Girls Rock Indianapolis Campers' Show
After a week-long crash course in Rock n Roll, self-esteem and song writing at the first Girls Rock! Indianapolis summer camp, campers put on a showcase.
Earth House Collective, 237 N. East St., Indianapolis, IN 46204
July 24th, 2010
Girls Rock Indianapolis is a week-long crash course in rock music and instrumentation for girls ages 8 to 16. The camp runs July 19 through 24 at Park Tudor School in Broadripple.
The camp might seem unusual, but as co-founder Sharon Rickson tells it, it’s not just about writing hooks and learning chords. Girls Rock Indianapolis is a tool to foster self-esteem in young women.
“I think that the act of playing music, by yourself of with a group of people can teach you a lot of different things,” said Rickson. “It teaches you dedication, it gives you a creative outlet of expression, it lets you develop your own voice and your own opinions and really express yourself regardless of what you look like and where you come from. So it’s something that you’re creating and you’re judged by a sound, and your intuition and passion.”
26-year old Rickson has been playing guitar and bass since middle school, but she didn’t start playing in bands until she was in her twenties. She says that finding other musicians to work with was a challenge, especially for a young girl.
It was that lack of community that led her and her bandmates in Neon Love Life, an all-female garage rock band, to develop Girls Rock Indianapolis. But they can’t take all the credit for the idea. Since the first Rock Camp for Girls in Portland Oregon ten years ago, dozens of similar camps have popped up in cities such as Atlanta, Vancouver, and London.
Why Only Girls?
Here, Girls Rock Indianapolis cites research from the Girl Scouts. They say studies indicates that girls in single-sex environments quote “feel better able to compete fairly, garner attention, take a chance they may be wrong, or not look physically wonderful at the moment.”
“A lot of girls at a certain age, mainly this age, 8-16, are afraid to be themselves,” said Rickson. “They’re very self-aware. And I think that by having an all-female environment, they’re shown not only that there’s no pressure or expectations from the men and boys in their lives, but there’s also a really good example that anything these girls want to pursue, they can.”
Organizers have put together a week’s worth of activities. “Every day the girls have band practice and instrument instruction, and it’s a very small ratio of 1 instructor per 4-5 girls, so it’s nice individual attention,” said Rickson. “We are doing a silk-screening workshop where the girls design their own band logo and are able to make their own t-shirts.”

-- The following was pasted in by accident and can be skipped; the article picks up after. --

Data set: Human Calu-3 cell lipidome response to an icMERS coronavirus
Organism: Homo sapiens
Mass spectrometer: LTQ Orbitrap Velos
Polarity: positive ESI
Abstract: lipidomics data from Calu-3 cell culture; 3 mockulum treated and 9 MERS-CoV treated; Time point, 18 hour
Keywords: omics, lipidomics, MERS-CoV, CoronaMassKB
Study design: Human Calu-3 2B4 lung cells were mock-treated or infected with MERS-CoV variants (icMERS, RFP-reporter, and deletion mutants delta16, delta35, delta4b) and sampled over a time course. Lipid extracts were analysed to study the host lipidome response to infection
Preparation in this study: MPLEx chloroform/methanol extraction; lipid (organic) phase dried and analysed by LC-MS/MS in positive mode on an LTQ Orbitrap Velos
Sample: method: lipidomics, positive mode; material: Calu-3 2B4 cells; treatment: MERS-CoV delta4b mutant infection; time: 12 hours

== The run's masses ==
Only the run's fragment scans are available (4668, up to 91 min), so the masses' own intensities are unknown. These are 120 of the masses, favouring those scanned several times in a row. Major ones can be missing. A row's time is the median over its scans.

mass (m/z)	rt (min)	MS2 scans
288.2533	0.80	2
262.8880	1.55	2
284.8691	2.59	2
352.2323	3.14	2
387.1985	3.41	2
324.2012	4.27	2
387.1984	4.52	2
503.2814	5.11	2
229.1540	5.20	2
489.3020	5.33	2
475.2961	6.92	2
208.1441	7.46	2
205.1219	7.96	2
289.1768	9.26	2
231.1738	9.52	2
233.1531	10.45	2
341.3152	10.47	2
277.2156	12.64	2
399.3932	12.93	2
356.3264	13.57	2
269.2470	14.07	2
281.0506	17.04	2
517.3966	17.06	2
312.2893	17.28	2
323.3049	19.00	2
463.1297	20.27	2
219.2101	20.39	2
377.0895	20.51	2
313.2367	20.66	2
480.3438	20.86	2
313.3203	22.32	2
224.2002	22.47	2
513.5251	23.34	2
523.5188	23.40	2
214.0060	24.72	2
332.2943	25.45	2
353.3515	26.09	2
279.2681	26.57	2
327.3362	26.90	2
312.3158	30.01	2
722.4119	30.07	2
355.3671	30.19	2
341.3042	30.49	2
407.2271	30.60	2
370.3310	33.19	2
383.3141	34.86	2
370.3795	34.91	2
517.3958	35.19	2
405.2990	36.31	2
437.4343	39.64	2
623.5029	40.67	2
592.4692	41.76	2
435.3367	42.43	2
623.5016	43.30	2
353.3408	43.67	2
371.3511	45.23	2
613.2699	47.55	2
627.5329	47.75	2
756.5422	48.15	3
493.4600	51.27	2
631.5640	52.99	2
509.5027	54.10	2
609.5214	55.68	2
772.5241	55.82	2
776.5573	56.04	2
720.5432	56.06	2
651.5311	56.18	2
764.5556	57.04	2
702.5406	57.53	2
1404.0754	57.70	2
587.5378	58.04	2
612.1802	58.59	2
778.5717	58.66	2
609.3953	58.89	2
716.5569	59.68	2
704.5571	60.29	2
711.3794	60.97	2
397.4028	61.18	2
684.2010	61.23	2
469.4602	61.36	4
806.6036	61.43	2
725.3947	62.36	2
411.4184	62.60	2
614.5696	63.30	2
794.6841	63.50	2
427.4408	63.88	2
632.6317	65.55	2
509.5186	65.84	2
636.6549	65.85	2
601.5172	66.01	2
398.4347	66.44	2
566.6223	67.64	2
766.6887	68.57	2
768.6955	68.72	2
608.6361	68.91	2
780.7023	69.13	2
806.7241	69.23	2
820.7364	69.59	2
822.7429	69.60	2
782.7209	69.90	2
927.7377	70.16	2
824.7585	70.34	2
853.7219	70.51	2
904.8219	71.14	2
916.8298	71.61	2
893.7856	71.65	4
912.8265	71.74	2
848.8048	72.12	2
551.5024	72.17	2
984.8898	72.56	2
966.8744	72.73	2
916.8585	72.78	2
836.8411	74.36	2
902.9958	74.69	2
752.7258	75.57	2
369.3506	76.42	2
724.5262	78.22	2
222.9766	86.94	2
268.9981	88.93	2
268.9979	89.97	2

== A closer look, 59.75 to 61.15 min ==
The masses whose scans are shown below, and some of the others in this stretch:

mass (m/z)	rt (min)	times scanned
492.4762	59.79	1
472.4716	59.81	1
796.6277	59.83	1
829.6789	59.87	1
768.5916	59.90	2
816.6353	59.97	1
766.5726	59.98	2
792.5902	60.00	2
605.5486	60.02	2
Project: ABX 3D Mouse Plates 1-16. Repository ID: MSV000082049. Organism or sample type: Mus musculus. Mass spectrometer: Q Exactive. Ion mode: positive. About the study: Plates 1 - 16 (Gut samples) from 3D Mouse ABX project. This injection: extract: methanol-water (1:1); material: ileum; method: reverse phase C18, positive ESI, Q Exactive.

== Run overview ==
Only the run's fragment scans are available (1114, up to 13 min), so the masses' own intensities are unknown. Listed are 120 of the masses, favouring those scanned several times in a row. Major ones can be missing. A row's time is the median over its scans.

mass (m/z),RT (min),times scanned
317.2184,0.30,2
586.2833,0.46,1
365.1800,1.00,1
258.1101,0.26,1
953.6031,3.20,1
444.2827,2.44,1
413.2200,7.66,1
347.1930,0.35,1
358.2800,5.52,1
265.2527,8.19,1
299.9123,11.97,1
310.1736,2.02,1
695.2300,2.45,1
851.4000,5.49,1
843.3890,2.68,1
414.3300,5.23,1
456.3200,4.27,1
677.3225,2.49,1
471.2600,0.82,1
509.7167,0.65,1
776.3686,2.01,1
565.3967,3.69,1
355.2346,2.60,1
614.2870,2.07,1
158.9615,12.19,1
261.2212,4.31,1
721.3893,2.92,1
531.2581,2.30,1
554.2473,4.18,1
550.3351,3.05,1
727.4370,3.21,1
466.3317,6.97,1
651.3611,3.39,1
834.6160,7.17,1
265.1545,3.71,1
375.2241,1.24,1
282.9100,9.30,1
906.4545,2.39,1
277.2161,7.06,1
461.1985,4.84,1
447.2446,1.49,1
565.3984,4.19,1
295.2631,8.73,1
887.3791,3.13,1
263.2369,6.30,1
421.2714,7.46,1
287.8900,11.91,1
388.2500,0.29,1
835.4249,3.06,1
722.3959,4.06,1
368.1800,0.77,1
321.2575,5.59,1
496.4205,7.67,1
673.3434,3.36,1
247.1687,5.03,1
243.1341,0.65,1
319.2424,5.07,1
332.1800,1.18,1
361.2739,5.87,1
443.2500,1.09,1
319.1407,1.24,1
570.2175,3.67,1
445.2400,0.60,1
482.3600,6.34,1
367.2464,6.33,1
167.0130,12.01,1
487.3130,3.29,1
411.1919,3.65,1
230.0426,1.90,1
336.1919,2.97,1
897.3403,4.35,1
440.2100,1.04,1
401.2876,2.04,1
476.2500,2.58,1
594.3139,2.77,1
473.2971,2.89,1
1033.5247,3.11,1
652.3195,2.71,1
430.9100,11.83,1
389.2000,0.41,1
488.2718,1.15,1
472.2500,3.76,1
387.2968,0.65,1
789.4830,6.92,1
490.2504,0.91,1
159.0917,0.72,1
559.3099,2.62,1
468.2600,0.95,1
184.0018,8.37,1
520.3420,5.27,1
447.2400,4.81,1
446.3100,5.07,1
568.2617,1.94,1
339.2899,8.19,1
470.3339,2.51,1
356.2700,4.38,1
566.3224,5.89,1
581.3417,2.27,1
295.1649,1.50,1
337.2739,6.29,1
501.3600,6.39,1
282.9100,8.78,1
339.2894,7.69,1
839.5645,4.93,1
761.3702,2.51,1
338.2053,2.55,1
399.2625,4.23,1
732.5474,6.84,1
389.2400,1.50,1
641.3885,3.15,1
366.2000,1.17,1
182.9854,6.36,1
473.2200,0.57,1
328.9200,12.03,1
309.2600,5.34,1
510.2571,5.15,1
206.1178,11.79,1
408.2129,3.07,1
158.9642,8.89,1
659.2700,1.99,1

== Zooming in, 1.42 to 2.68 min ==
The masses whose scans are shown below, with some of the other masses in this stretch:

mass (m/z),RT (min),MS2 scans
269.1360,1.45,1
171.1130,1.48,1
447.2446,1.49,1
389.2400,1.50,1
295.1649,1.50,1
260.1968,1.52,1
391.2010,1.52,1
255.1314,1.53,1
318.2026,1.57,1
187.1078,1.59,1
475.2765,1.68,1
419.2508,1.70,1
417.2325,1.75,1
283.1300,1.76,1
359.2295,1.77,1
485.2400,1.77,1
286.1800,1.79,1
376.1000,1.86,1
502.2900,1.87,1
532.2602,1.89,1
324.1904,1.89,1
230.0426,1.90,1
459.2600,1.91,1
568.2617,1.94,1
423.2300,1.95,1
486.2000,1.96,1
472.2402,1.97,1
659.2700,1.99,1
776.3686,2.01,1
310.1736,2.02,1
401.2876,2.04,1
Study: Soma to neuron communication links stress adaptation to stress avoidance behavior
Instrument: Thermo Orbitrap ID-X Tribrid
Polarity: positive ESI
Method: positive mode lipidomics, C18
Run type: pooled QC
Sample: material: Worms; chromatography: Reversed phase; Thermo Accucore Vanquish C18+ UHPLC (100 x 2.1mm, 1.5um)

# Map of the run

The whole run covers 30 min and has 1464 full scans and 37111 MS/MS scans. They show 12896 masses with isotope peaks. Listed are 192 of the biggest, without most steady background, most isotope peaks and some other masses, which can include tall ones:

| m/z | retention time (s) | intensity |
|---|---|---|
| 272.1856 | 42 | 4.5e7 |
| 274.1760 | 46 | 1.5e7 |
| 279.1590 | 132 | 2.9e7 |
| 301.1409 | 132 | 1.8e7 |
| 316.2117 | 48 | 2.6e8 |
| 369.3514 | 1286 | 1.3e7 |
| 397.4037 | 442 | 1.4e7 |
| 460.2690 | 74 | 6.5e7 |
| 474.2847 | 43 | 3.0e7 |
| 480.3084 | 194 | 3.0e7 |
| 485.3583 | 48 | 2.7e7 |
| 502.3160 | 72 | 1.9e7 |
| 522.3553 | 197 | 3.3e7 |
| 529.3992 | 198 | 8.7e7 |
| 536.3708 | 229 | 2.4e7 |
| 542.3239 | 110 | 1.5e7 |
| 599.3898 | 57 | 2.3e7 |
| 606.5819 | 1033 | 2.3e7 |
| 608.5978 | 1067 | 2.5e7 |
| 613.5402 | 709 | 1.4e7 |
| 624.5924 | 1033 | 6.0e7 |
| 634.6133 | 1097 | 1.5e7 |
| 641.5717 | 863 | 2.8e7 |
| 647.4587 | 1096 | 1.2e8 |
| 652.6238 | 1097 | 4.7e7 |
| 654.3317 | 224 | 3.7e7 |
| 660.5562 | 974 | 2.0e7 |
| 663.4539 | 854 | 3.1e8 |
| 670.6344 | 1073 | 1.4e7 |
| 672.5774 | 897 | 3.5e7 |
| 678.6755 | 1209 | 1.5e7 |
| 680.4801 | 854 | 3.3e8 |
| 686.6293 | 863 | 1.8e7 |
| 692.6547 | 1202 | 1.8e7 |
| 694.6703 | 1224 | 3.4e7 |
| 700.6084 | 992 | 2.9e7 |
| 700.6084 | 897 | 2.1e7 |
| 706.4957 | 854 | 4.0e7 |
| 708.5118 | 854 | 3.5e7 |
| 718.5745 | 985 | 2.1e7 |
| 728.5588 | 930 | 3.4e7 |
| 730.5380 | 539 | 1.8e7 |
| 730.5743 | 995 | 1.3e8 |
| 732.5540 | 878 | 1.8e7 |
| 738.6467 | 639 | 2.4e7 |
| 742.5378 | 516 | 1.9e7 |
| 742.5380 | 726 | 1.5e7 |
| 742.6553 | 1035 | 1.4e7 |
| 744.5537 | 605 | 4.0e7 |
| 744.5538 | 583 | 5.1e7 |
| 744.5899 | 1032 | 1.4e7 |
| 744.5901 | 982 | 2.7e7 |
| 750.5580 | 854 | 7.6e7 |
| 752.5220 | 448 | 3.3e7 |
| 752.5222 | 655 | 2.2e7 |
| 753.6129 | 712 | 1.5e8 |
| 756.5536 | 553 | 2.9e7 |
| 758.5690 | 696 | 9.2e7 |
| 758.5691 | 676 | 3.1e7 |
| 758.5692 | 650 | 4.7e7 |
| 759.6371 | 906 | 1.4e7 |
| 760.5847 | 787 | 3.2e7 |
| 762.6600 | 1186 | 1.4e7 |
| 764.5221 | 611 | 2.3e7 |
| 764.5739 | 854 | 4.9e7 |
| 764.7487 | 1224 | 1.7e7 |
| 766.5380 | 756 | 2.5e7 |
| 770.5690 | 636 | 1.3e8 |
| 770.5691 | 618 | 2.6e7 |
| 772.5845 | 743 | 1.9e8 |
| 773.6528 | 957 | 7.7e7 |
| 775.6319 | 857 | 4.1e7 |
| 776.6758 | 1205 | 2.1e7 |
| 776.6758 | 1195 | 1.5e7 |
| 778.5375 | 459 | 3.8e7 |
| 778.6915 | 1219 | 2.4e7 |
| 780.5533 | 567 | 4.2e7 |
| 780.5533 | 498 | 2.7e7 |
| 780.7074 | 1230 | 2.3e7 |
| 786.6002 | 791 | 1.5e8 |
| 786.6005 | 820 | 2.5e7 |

Also peppered into the schedule are workshops on self-defense, body image, and self-empowerment. The campers will learn a history of women in music, and discuss how women in presented in the media.
What’s Going On “Backstage”
But organizing a summer camp is more than planning an engaging schedule. There’s also the issue of money and resources. Everything from checking instructor backgrounds, to organizing benefits, to acquiring a storage space worth of instruments and amps, has been done out of pocket by Neon Love Life and camp volunteers.
Luckily, Rickson’s educational background is in Arts Education, so she was able to navigate potential hurdles when it came to putting a camp together. “I’m pretty familiar with classroom teaching, with community-centered teaching and outreach,” she said.
The Big Gig
On July 24th, ten bands made up of the 40 girls take the stage for their final performance at the Earth House Collective in Indianapolis. Each band will perform an original song written during camp week.
But Rickson and her co-founders won’t just be winding up cables and giving their campers goodbye hugs after the performance – they’ll be working on their 501c3 non-profit designation and looking for funding for future projects.
“It’s my goal to do year-round after school programming or weekend programming, eventually secure a space for us to work out of and have classes and workshops and things of that nature,” said Rickson. “We want this to be a long-lasting, sustainable program here in our city.”